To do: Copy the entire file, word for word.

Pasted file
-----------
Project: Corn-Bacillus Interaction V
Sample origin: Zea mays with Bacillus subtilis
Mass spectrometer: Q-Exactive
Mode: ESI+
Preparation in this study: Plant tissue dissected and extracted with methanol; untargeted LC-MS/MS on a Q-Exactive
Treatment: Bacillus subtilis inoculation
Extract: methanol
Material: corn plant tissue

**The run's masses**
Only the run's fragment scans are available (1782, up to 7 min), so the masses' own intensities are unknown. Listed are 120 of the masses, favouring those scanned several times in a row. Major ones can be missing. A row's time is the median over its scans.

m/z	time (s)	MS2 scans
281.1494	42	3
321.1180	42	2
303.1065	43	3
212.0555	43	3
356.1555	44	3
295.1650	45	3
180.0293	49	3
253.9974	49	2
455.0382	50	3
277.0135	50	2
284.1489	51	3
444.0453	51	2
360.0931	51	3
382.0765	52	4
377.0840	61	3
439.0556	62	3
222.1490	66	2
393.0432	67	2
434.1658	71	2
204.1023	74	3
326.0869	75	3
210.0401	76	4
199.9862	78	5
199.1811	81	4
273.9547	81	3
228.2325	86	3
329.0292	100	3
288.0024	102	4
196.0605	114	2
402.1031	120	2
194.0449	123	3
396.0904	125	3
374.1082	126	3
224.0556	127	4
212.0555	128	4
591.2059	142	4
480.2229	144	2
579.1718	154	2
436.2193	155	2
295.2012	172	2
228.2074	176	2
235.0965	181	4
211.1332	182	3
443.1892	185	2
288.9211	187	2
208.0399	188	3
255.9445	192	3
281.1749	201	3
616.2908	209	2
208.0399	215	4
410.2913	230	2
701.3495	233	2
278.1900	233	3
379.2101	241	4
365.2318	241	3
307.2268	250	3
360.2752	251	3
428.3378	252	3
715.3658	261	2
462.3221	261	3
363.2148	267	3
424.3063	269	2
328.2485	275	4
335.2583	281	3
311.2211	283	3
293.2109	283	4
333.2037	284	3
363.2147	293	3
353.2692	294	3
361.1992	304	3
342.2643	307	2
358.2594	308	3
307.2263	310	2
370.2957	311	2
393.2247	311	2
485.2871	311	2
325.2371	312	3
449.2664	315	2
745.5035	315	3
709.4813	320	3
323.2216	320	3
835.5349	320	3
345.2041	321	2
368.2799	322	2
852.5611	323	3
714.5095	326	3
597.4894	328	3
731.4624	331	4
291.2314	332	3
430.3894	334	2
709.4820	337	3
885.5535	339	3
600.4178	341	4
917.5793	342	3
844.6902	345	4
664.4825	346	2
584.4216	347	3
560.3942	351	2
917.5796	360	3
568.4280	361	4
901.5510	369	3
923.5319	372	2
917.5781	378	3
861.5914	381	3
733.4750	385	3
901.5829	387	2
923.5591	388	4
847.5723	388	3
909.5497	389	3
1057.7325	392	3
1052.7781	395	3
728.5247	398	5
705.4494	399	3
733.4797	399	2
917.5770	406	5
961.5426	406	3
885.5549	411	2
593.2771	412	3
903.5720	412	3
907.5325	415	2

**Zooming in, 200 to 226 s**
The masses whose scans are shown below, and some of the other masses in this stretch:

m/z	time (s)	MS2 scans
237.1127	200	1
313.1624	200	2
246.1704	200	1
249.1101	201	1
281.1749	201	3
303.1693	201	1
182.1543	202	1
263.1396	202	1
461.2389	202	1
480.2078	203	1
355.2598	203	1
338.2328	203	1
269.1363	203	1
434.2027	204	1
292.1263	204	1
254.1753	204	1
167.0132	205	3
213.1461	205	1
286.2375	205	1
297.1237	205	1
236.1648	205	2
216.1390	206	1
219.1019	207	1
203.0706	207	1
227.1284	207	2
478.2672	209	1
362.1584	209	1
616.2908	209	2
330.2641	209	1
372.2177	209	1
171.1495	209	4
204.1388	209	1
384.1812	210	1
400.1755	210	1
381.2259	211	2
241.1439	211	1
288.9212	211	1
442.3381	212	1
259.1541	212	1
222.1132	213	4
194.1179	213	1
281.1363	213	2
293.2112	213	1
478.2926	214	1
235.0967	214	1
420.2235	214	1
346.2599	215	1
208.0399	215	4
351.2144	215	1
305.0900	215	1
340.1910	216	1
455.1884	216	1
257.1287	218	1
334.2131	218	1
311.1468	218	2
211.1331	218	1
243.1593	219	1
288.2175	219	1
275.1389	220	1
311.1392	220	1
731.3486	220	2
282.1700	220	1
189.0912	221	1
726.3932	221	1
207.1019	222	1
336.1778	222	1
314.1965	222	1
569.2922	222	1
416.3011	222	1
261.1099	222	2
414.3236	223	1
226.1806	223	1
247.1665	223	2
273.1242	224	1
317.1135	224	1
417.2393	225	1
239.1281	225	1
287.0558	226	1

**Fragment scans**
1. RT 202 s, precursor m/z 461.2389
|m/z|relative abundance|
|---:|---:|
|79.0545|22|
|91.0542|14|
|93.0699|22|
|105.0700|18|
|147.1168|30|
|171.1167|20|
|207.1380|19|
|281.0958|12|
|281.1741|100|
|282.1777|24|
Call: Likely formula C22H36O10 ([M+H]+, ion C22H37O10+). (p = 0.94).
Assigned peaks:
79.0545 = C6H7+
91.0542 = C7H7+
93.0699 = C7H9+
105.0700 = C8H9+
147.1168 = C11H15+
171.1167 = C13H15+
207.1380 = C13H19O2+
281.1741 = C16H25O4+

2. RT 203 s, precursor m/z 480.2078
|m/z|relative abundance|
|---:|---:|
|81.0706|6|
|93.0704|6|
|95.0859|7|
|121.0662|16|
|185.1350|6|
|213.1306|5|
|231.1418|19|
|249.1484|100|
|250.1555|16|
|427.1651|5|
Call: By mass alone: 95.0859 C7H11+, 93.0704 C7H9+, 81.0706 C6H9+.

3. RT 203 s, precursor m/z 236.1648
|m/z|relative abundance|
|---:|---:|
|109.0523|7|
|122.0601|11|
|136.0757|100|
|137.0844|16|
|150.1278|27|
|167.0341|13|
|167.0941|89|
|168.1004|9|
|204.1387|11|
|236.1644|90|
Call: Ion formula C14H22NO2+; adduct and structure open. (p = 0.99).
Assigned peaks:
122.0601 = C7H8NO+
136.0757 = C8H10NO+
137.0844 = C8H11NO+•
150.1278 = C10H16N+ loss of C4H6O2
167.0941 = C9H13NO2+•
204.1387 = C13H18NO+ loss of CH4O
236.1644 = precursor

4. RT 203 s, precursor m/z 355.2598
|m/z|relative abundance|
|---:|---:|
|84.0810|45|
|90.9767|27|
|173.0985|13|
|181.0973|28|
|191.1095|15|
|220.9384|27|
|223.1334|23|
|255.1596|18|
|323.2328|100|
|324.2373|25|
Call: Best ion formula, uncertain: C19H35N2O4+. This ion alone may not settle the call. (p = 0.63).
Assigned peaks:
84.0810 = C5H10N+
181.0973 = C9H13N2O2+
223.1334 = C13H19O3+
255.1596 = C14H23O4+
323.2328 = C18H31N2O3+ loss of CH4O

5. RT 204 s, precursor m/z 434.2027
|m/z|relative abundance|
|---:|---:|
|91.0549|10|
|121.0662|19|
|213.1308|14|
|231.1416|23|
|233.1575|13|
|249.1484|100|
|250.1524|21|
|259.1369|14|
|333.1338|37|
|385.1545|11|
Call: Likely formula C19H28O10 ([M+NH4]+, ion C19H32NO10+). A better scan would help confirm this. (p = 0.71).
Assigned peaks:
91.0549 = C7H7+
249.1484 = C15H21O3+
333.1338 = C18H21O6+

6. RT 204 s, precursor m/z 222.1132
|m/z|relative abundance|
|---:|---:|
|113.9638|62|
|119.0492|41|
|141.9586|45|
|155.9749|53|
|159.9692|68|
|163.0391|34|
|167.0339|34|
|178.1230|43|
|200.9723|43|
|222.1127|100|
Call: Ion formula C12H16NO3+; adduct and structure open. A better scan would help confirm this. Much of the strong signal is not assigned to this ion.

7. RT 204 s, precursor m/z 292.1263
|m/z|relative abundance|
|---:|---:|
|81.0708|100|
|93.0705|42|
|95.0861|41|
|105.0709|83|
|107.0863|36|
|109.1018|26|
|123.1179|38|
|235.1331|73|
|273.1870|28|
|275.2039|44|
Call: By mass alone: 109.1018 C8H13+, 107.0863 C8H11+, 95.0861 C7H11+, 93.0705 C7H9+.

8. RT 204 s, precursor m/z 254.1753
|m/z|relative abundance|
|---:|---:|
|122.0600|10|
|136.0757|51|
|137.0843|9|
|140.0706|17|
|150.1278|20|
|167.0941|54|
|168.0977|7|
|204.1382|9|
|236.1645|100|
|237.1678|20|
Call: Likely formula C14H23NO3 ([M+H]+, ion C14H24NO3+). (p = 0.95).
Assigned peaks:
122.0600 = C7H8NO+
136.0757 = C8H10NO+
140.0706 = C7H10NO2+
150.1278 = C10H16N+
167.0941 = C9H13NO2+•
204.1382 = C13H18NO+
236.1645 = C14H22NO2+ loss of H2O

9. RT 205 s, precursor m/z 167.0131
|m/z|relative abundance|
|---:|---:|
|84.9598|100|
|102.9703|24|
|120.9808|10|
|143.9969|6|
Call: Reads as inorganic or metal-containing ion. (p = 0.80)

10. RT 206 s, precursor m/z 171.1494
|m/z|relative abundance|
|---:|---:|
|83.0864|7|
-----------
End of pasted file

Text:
Project: Corn-Bacillus Interaction V
Sample origin: Zea mays with Bacillus subtilis
Mass spectrometer: Q-Exactive
Mode: ESI+
Preparation in this study: Plant tissue dissected and extracted with methanol; untargeted LC-MS/MS on a Q-Exactive
Treatment: Bacillus subtilis inoculation
Extract: methanol
Material: corn plant tissue

**The run's masses**
Only the run's fragment scans are available (1782, up to 7 min), so the masses' own intensities are unknown. Listed are 120 of the masses, favouring those scanned several times in a row. Major ones can be missing. A row's time is the median over its scans.

m/z	time (s)	MS2 scans
281.1494	42	3
321.1180	42	2
303.1065	43	3
212.0555	43	3
356.1555	44	3
295.1650	45	3
180.0293	49	3
253.9974	49	2
455.0382	50	3
277.0135	50	2
284.1489	51	3
444.0453	51	2
360.0931	51	3
382.0765	52	4
377.0840	61	3
439.0556	62	3
222.1490	66	2
393.0432	67	2
434.1658	71	2
204.1023	74	3
326.0869	75	3
210.0401	76	4
199.9862	78	5
199.1811	81	4
273.9547	81	3
228.2325	86	3
329.0292	100	3
288.0024	102	4
196.0605	114	2
402.1031	120	2
194.0449	123	3
396.0904	125	3
374.1082	126	3
224.0556	127	4
212.0555	128	4
591.2059	142	4
480.2229	144	2
579.1718	154	2
436.2193	155	2
295.2012	172	2
228.2074	176	2
235.0965	181	4
211.1332	182	3
443.1892	185	2
288.9211	187	2
208.0399	188	3
255.9445	192	3
281.1749	201	3
616.2908	209	2
208.0399	215	4
410.2913	230	2
701.3495	233	2
278.1900	233	3
379.2101	241	4
365.2318	241	3
307.2268	250	3
360.2752	251	3
428.3378	252	3
715.3658	261	2
462.3221	261	3
363.2148	267	3
424.3063	269	2
328.2485	275	4
335.2583	281	3
311.2211	283	3
293.2109	283	4
333.2037	284	3
363.2147	293	3
353.2692	294	3
361.1992	304	3
342.2643	307	2
358.2594	308	3
307.2263	310	2
370.2957	311	2
393.2247	311	2
485.2871	311	2
325.2371	312	3
449.2664	315	2
745.5035	315	3
709.4813	320	3
323.2216	320	3
835.5349	320	3
345.2041	321	2
368.2799	322	2
852.5611	323	3
714.5095	326	3
597.4894	328	3
731.4624	331	4
291.2314	332	3
430.3894	334	2
709.4820	337	3
885.5535	339	3
600.4178	341	4
917.5793	342	3
844.6902	345	4
664.4825	346	2
584.4216	347	3
560.3942	351	2
917.5796	360	3
568.4280	361	4
901.5510	369	3
923.5319	372	2
917.5781	378	3
861.5914	381	3
733.4750	385	3
901.5829	387	2
923.5591	388	4
847.5723	388	3
909.5497	389	3
1057.7325	392	3
1052.7781	395	3
728.5247	398	5
705.4494	399	3
733.4797	399	2
917.5770	406	5
961.5426	406	3
885.5549	411	2
593.2771	412	3
903.5720	412	3
907.5325	415	2

**Zooming in, 200 to 226 s**
The masses whose scans are shown below, and some of the other masses in this stretch:

m/z	time (s)	MS2 scans
237.1127	200	1
313.1624	200	2
246.1704	200	1
249.1101	201	1
281.1749	201	3
303.1693	201	1
182.1543	202	1
263.1396	202	1
461.2389	202	1
480.2078	203	1
355.2598	203	1
338.2328	203	1
269.1363	203	1
434.2027	204	1
292.1263	204	1
254.1753	204	1
167.0132	205	3
213.1461	205	1
286.2375	205	1
297.1237	205	1
236.1648	205	2
216.1390	206	1
219.1019	207	1
203.0706	207	1
227.1284	207	2
478.2672	209	1
362.1584	209	1
616.2908	209	2
330.2641	209	1
372.2177	209	1
171.1495	209	4
204.1388	209	1
384.1812	210	1
400.1755	210	1
381.2259	211	2
241.1439	211	1
288.9212	211	1
442.3381	212	1
259.1541	212	1
222.1132	213	4
194.1179	213	1
281.1363	213	2
293.2112	213	1
478.2926	214	1
235.0967	214	1
420.2235	214	1
346.2599	215	1
208.0399	215	4
351.2144	215	1
305.0900	215	1
340.1910	216	1
455.1884	216	1
257.1287	218	1
334.2131	218	1
311.1468	218	2
211.1331	218	1
243.1593	219	1
288.2175	219	1
275.1389	220	1
311.1392	220	1
731.3486	220	2
282.1700	220	1
189.0912	221	1
726.3932	221	1
207.1019	222	1
336.1778	222	1
314.1965	222	1
569.2922	222	1
416.3011	222	1
261.1099	222	2
414.3236	223	1
226.1806	223	1
247.1665	223	2
273.1242	224	1
317.1135	224	1
417.2393	225	1
239.1281	225	1
287.0558	226	1

**Fragment scans**
1. RT 202 s, precursor m/z 461.2389
|m/z|relative abundance|
|---:|---:|
|79.0545|22|
|91.0542|14|
|93.0699|22|
|105.0700|18|
|147.1168|30|
|171.1167|20|
|207.1380|19|
|281.0958|12|
|281.1741|100|
|282.1777|24|
Call: Likely formula C22H36O10 ([M+H]+, ion C22H37O10+). (p = 0.94).
Assigned peaks:
79.0545 = C6H7+
91.0542 = C7H7+
93.0699 = C7H9+
105.0700 = C8H9+
147.1168 = C11H15+
171.1167 = C13H15+
207.1380 = C13H19O2+
281.1741 = C16H25O4+

2. RT 203 s, precursor m/z 480.2078
|m/z|relative abundance|
|---:|---:|
|81.0706|6|
|93.0704|6|
|95.0859|7|
|121.0662|16|
|185.1350|6|
|213.1306|5|
|231.1418|19|
|249.1484|100|
|250.1555|16|
|427.1651|5|
Call: By mass alone: 95.0859 C7H11+, 93.0704 C7H9+, 81.0706 C6H9+.

3. RT 203 s, precursor m/z 236.1648
|m/z|relative abundance|
|---:|---:|
|109.0523|7|
|122.0601|11|
|136.0757|100|
|137.0844|16|
|150.1278|27|
|167.0341|13|
|167.0941|89|
|168.1004|9|
|204.1387|11|
|236.1644|90|
Call: Ion formula C14H22NO2+; adduct and structure open. (p = 0.99).
Assigned peaks:
122.0601 = C7H8NO+
136.0757 = C8H10NO+
137.0844 = C8H11NO+•
150.1278 = C10H16N+ loss of C4H6O2
167.0941 = C9H13NO2+•
204.1387 = C13H18NO+ loss of CH4O
236.1644 = precursor

4. RT 203 s, precursor m/z 355.2598
|m/z|relative abundance|
|---:|---:|
|84.0810|45|
|90.9767|27|
|173.0985|13|
|181.0973|28|
|191.1095|15|
|220.9384|27|
|223.1334|23|
|255.1596|18|
|323.2328|100|
|324.2373|25|
Call: Best ion formula, uncertain: C19H35N2O4+. This ion alone may not settle the call. (p = 0.63).
Assigned peaks:
84.0810 = C5H10N+
181.0973 = C9H13N2O2+
223.1334 = C13H19O3+
255.1596 = C14H23O4+
323.2328 = C18H31N2O3+ loss of CH4O

5. RT 204 s, precursor m/z 434.2027
|m/z|relative abundance|
|---:|---:|
|91.0549|10|
|121.0662|19|
|213.1308|14|
|231.1416|23|
|233.1575|13|
|249.1484|100|
|250.1524|21|
|259.1369|14|
|333.1338|37|
|385.1545|11|
Call: Likely formula C19H28O10 ([M+NH4]+, ion C19H32NO10+). A better scan would help confirm this. (p = 0.71).
Assigned peaks:
91.0549 = C7H7+
249.1484 = C15H21O3+
333.1338 = C18H21O6+

6. RT 204 s, precursor m/z 222.1132
|m/z|relative abundance|
|---:|---:|
|113.9638|62|
|119.0492|41|
|141.9586|45|
|155.9749|53|
|159.9692|68|
|163.0391|34|
|167.0339|34|
|178.1230|43|
|200.9723|43|
|222.1127|100|
Call: Ion formula C12H16NO3+; adduct and structure open. A better scan would help confirm this. Much of the strong signal is not assigned to this ion.

7. RT 204 s, precursor m/z 292.1263
|m/z|relative abundance|
|---:|---:|
|81.0708|100|
|93.0705|42|
|95.0861|41|
|105.0709|83|
|107.0863|36|
|109.1018|26|
|123.1179|38|
|235.1331|73|
|273.1870|28|
|275.2039|44|
Call: By mass alone: 109.1018 C8H13+, 107.0863 C8H11+, 95.0861 C7H11+, 93.0705 C7H9+.

8. RT 204 s, precursor m/z 254.1753
|m/z|relative abundance|
|---:|---:|
|122.0600|10|
|136.0757|51|
|137.0843|9|
|140.0706|17|
|150.1278|20|
|167.0941|54|
|168.0977|7|
|204.1382|9|
|236.1645|100|
|237.1678|20|
Call: Likely formula C14H23NO3 ([M+H]+, ion C14H24NO3+). (p = 0.95).
Assigned peaks:
122.0600 = C7H8NO+
136.0757 = C8H10NO+
140.0706 = C7H10NO2+
150.1278 = C10H16N+
167.0941 = C9H13NO2+•
204.1382 = C13H18NO+
236.1645 = C14H22NO2+ loss of H2O

9. RT 205 s, precursor m/z 167.0131
|m/z|relative abundance|
|---:|---:|
|84.9598|100|
|102.9703|24|
|120.9808|10|
|143.9969|6|
Call: Reads as inorganic or metal-containing ion. (p = 0.80)

10. RT 206 s, precursor m/z 171.1494
|m/z|relative abundance|
|---:|---:|
|83.0864|7|